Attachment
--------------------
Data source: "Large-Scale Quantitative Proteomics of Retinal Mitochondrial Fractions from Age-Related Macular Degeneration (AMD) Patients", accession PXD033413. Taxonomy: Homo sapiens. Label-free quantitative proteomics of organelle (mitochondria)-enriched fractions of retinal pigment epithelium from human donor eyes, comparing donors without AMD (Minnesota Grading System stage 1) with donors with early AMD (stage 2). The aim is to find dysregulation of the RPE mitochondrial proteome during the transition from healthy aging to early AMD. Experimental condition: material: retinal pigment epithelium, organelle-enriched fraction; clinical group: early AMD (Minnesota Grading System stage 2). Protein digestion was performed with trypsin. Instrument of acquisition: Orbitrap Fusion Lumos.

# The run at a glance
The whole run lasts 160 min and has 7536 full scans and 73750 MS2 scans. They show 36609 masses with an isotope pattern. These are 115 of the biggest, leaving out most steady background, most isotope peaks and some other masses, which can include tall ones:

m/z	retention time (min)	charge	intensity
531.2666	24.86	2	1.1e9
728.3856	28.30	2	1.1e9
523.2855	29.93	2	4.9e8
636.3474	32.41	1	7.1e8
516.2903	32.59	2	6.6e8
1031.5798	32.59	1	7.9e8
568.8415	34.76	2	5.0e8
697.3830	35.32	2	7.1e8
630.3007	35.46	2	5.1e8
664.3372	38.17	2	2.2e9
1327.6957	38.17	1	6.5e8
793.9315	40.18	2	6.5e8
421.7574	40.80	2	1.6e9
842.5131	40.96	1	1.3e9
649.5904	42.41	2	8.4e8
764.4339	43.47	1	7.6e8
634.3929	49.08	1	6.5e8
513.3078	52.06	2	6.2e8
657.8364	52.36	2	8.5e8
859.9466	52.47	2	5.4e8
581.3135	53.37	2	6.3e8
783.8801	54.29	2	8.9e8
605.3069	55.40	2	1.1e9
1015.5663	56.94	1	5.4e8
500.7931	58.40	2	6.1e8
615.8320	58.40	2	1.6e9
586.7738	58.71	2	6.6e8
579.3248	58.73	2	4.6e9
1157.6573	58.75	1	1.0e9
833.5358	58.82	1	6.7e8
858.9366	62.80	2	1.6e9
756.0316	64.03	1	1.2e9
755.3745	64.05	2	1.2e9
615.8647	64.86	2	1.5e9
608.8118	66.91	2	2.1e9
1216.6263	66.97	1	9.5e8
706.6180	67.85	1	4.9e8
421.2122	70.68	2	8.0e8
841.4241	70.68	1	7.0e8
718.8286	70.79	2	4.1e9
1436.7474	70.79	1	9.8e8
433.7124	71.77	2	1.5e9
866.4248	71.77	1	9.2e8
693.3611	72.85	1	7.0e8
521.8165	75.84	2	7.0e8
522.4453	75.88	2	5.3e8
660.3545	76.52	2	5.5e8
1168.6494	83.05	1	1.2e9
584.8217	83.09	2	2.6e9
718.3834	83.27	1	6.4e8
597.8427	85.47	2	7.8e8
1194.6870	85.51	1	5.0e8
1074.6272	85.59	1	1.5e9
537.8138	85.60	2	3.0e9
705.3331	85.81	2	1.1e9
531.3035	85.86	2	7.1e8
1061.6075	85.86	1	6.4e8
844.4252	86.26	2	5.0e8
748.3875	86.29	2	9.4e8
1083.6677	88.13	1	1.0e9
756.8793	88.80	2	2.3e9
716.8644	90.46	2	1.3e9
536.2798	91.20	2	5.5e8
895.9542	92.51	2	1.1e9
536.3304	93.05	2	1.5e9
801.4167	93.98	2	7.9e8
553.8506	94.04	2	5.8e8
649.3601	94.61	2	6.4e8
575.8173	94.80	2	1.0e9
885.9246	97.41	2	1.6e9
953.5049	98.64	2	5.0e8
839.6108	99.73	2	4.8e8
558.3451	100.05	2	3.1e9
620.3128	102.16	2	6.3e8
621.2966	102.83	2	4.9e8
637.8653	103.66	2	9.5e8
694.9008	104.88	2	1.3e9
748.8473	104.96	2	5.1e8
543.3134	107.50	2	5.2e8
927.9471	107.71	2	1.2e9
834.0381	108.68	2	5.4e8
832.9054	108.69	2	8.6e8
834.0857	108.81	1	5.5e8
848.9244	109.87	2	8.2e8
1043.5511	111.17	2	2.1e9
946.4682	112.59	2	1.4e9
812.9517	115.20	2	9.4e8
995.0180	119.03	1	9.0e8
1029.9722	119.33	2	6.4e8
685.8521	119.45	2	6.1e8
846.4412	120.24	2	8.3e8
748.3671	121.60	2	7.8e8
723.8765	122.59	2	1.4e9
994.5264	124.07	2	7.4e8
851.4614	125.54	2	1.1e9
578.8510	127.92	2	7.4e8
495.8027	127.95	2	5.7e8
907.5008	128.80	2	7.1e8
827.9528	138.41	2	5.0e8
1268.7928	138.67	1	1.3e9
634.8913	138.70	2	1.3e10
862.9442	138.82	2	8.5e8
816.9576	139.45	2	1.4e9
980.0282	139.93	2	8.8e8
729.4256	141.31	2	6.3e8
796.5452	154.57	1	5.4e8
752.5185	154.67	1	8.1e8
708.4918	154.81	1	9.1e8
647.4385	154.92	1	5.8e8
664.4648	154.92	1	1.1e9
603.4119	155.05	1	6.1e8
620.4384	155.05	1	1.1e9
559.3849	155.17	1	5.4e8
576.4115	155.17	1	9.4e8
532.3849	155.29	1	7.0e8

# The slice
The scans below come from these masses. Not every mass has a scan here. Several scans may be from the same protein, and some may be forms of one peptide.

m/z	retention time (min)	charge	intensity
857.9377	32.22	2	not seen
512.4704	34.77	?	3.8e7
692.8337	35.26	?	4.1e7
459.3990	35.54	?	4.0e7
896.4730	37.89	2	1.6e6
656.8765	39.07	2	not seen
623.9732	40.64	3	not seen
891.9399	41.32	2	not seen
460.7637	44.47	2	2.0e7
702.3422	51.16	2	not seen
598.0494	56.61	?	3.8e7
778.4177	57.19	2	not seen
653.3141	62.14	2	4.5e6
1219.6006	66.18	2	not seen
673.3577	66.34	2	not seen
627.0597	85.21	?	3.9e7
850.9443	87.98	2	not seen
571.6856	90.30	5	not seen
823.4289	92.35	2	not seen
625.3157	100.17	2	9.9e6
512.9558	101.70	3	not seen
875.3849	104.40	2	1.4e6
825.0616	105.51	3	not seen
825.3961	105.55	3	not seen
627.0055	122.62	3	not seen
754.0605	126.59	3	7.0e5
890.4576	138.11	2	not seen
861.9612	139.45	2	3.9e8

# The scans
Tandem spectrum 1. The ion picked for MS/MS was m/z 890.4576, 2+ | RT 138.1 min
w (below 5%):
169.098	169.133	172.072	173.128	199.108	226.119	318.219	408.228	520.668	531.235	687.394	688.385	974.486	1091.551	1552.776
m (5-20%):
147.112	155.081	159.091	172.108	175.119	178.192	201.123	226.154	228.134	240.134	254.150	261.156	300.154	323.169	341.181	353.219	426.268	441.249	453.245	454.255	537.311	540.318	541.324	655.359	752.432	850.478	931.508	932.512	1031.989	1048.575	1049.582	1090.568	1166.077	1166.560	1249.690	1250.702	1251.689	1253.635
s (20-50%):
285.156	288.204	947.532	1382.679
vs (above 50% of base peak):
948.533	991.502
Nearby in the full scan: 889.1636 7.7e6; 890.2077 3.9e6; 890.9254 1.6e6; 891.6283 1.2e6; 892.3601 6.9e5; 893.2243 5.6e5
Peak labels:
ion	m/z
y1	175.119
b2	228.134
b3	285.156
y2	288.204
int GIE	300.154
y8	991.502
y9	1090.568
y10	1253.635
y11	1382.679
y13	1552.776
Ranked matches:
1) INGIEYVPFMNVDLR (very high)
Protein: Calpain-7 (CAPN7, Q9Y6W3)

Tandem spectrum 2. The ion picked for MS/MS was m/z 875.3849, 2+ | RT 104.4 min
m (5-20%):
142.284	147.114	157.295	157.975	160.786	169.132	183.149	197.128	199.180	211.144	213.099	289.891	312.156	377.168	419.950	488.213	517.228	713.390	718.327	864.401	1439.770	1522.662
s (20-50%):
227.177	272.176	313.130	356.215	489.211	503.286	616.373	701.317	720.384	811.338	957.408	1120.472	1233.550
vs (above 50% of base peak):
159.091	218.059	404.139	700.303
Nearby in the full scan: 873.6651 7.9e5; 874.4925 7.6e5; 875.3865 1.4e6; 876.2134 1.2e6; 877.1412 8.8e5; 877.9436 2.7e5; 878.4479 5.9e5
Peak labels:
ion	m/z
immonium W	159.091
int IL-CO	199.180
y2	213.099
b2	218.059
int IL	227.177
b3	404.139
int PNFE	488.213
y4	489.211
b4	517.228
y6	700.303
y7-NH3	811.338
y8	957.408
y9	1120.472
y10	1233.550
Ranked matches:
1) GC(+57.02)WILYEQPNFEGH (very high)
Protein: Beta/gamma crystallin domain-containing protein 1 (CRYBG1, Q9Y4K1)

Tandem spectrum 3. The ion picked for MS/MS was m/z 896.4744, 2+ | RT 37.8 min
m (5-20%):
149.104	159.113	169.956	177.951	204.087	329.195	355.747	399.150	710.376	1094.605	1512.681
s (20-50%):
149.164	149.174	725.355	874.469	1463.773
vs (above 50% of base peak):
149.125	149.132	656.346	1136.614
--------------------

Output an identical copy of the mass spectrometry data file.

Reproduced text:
Data source: "Large-Scale Quantitative Proteomics of Retinal Mitochondrial Fractions from Age-Related Macular Degeneration (AMD) Patients", accession PXD033413. Taxonomy: Homo sapiens. Label-free quantitative proteomics of organelle (mitochondria)-enriched fractions of retinal pigment epithelium from human donor eyes, comparing donors without AMD (Minnesota Grading System stage 1) with donors with early AMD (stage 2). The aim is to find dysregulation of the RPE mitochondrial proteome during the transition from healthy aging to early AMD. Experimental condition: material: retinal pigment epithelium, organelle-enriched fraction; clinical group: early AMD (Minnesota Grading System stage 2). Protein digestion was performed with trypsin. Instrument of acquisition: Orbitrap Fusion Lumos.

# The run at a glance
The whole run lasts 160 min and has 7536 full scans and 73750 MS2 scans. They show 36609 masses with an isotope pattern. These are 115 of the biggest, leaving out most steady background, most isotope peaks and some other masses, which can include tall ones:

m/z	retention time (min)	charge	intensity
531.2666	24.86	2	1.1e9
728.3856	28.30	2	1.1e9
523.2855	29.93	2	4.9e8
636.3474	32.41	1	7.1e8
516.2903	32.59	2	6.6e8
1031.5798	32.59	1	7.9e8
568.8415	34.76	2	5.0e8
697.3830	35.32	2	7.1e8
630.3007	35.46	2	5.1e8
664.3372	38.17	2	2.2e9
1327.6957	38.17	1	6.5e8
793.9315	40.18	2	6.5e8
421.7574	40.80	2	1.6e9
842.5131	40.96	1	1.3e9
649.5904	42.41	2	8.4e8
764.4339	43.47	1	7.6e8
634.3929	49.08	1	6.5e8
513.3078	52.06	2	6.2e8
657.8364	52.36	2	8.5e8
859.9466	52.47	2	5.4e8
581.3135	53.37	2	6.3e8
783.8801	54.29	2	8.9e8
605.3069	55.40	2	1.1e9
1015.5663	56.94	1	5.4e8
500.7931	58.40	2	6.1e8
615.8320	58.40	2	1.6e9
586.7738	58.71	2	6.6e8
579.3248	58.73	2	4.6e9
1157.6573	58.75	1	1.0e9
833.5358	58.82	1	6.7e8
858.9366	62.80	2	1.6e9
756.0316	64.03	1	1.2e9
755.3745	64.05	2	1.2e9
615.8647	64.86	2	1.5e9
608.8118	66.91	2	2.1e9
1216.6263	66.97	1	9.5e8
706.6180	67.85	1	4.9e8
421.2122	70.68	2	8.0e8
841.4241	70.68	1	7.0e8
718.8286	70.79	2	4.1e9
1436.7474	70.79	1	9.8e8
433.7124	71.77	2	1.5e9
866.4248	71.77	1	9.2e8
693.3611	72.85	1	7.0e8
521.8165	75.84	2	7.0e8
522.4453	75.88	2	5.3e8
660.3545	76.52	2	5.5e8
1168.6494	83.05	1	1.2e9
584.8217	83.09	2	2.6e9
718.3834	83.27	1	6.4e8
597.8427	85.47	2	7.8e8
1194.6870	85.51	1	5.0e8
1074.6272	85.59	1	1.5e9
537.8138	85.60	2	3.0e9
705.3331	85.81	2	1.1e9
531.3035	85.86	2	7.1e8
1061.6075	85.86	1	6.4e8
844.4252	86.26	2	5.0e8
748.3875	86.29	2	9.4e8
1083.6677	88.13	1	1.0e9
756.8793	88.80	2	2.3e9
716.8644	90.46	2	1.3e9
536.2798	91.20	2	5.5e8
895.9542	92.51	2	1.1e9
536.3304	93.05	2	1.5e9
801.4167	93.98	2	7.9e8
553.8506	94.04	2	5.8e8
649.3601	94.61	2	6.4e8
575.8173	94.80	2	1.0e9
885.9246	97.41	2	1.6e9
953.5049	98.64	2	5.0e8
839.6108	99.73	2	4.8e8
558.3451	100.05	2	3.1e9
620.3128	102.16	2	6.3e8
621.2966	102.83	2	4.9e8
637.8653	103.66	2	9.5e8
694.9008	104.88	2	1.3e9
748.8473	104.96	2	5.1e8
543.3134	107.50	2	5.2e8
927.9471	107.71	2	1.2e9
834.0381	108.68	2	5.4e8
832.9054	108.69	2	8.6e8
834.0857	108.81	1	5.5e8
848.9244	109.87	2	8.2e8
1043.5511	111.17	2	2.1e9
946.4682	112.59	2	1.4e9
812.9517	115.20	2	9.4e8
995.0180	119.03	1	9.0e8
1029.9722	119.33	2	6.4e8
685.8521	119.45	2	6.1e8
846.4412	120.24	2	8.3e8
748.3671	121.60	2	7.8e8
723.8765	122.59	2	1.4e9
994.5264	124.07	2	7.4e8
851.4614	125.54	2	1.1e9
578.8510	127.92	2	7.4e8
495.8027	127.95	2	5.7e8
907.5008	128.80	2	7.1e8
827.9528	138.41	2	5.0e8
1268.7928	138.67	1	1.3e9
634.8913	138.70	2	1.3e10
862.9442	138.82	2	8.5e8
816.9576	139.45	2	1.4e9
980.0282	139.93	2	8.8e8
729.4256	141.31	2	6.3e8
796.5452	154.57	1	5.4e8
752.5185	154.67	1	8.1e8
708.4918	154.81	1	9.1e8
647.4385	154.92	1	5.8e8
664.4648	154.92	1	1.1e9
603.4119	155.05	1	6.1e8
620.4384	155.05	1	1.1e9
559.3849	155.17	1	5.4e8
576.4115	155.17	1	9.4e8
532.3849	155.29	1	7.0e8

# The slice
The scans below come from these masses. Not every mass has a scan here. Several scans may be from the same protein, and some may be forms of one peptide.

m/z	retention time (min)	charge	intensity
857.9377	32.22	2	not seen
512.4704	34.77	?	3.8e7
692.8337	35.26	?	4.1e7
459.3990	35.54	?	4.0e7
896.4730	37.89	2	1.6e6
656.8765	39.07	2	not seen
623.9732	40.64	3	not seen
891.9399	41.32	2	not seen
460.7637	44.47	2	2.0e7
702.3422	51.16	2	not seen
598.0494	56.61	?	3.8e7
778.4177	57.19	2	not seen
653.3141	62.14	2	4.5e6
1219.6006	66.18	2	not seen
673.3577	66.34	2	not seen
627.0597	85.21	?	3.9e7
850.9443	87.98	2	not seen
571.6856	90.30	5	not seen
823.4289	92.35	2	not seen
625.3157	100.17	2	9.9e6
512.9558	101.70	3	not seen
875.3849	104.40	2	1.4e6
825.0616	105.51	3	not seen
825.3961	105.55	3	not seen
627.0055	122.62	3	not seen
754.0605	126.59	3	7.0e5
890.4576	138.11	2	not seen
861.9612	139.45	2	3.9e8

# The scans
Tandem spectrum 1. The ion picked for MS/MS was m/z 890.4576, 2+ | RT 138.1 min
w (below 5%):
169.098	169.133	172.072	173.128	199.108	226.119	318.219	408.228	520.668	531.235	687.394	688.385	974.486	1091.551	1552.776
m (5-20%):
147.112	155.081	159.091	172.108	175.119	178.192	201.123	226.154	228.134	240.134	254.150	261.156	300.154	323.169	341.181	353.219	426.268	441.249	453.245	454.255	537.311	540.318	541.324	655.359	752.432	850.478	931.508	932.512	1031.989	1048.575	1049.582	1090.568	1166.077	1166.560	1249.690	1250.702	1251.689	1253.635
s (20-50%):
285.156	288.204	947.532	1382.679
vs (above 50% of base peak):
948.533	991.502
Nearby in the full scan: 889.1636 7.7e6; 890.2077 3.9e6; 890.9254 1.6e6; 891.6283 1.2e6; 892.3601 6.9e5; 893.2243 5.6e5
Peak labels:
ion	m/z
y1	175.119
b2	228.134
b3	285.156
y2	288.204
int GIE	300.154
y8	991.502
y9	1090.568
y10	1253.635
y11	1382.679
y13	1552.776
Ranked matches:
1) INGIEYVPFMNVDLR (very high)
Protein: Calpain-7 (CAPN7, Q9Y6W3)

Tandem spectrum 2. The ion picked for MS/MS was m/z 875.3849, 2+ | RT 104.4 min
m (5-20%):
142.284	147.114	157.295	157.975	160.786	169.132	183.149	197.128	199.180	211.144	213.099	289.891	312.156	377.168	419.950	488.213	517.228	713.390	718.327	864.401	1439.770	1522.662
s (20-50%):
227.177	272.176	313.130	356.215	489.211	503.286	616.373	701.317	720.384	811.338	957.408	1120.472	1233.550
vs (above 50% of base peak):
159.091	218.059	404.139	700.303
Nearby in the full scan: 873.6651 7.9e5; 874.4925 7.6e5; 875.3865 1.4e6; 876.2134 1.2e6; 877.1412 8.8e5; 877.9436 2.7e5; 878.4479 5.9e5
Peak labels:
ion	m/z
immonium W	159.091
int IL-CO	199.180
y2	213.099
b2	218.059
int IL	227.177
b3	404.139
int PNFE	488.213
y4	489.211
b4	517.228
y6	700.303
y7-NH3	811.338
y8	957.408
y9	1120.472
y10	1233.550
Ranked matches:
1) GC(+57.02)WILYEQPNFEGH (very high)
Protein: Beta/gamma crystallin domain-containing protein 1 (CRYBG1, Q9Y4K1)

Tandem spectrum 3. The ion picked for MS/MS was m/z 896.4744, 2+ | RT 37.8 min
m (5-20%):
149.104	159.113	169.956	177.951	204.087	329.195	355.747	399.150	710.376	1094.605	1512.681
s (20-50%):
149.164	149.174	725.355	874.469	1463.773
vs (above 50% of base peak):
149.125	149.132	656.346	1136.614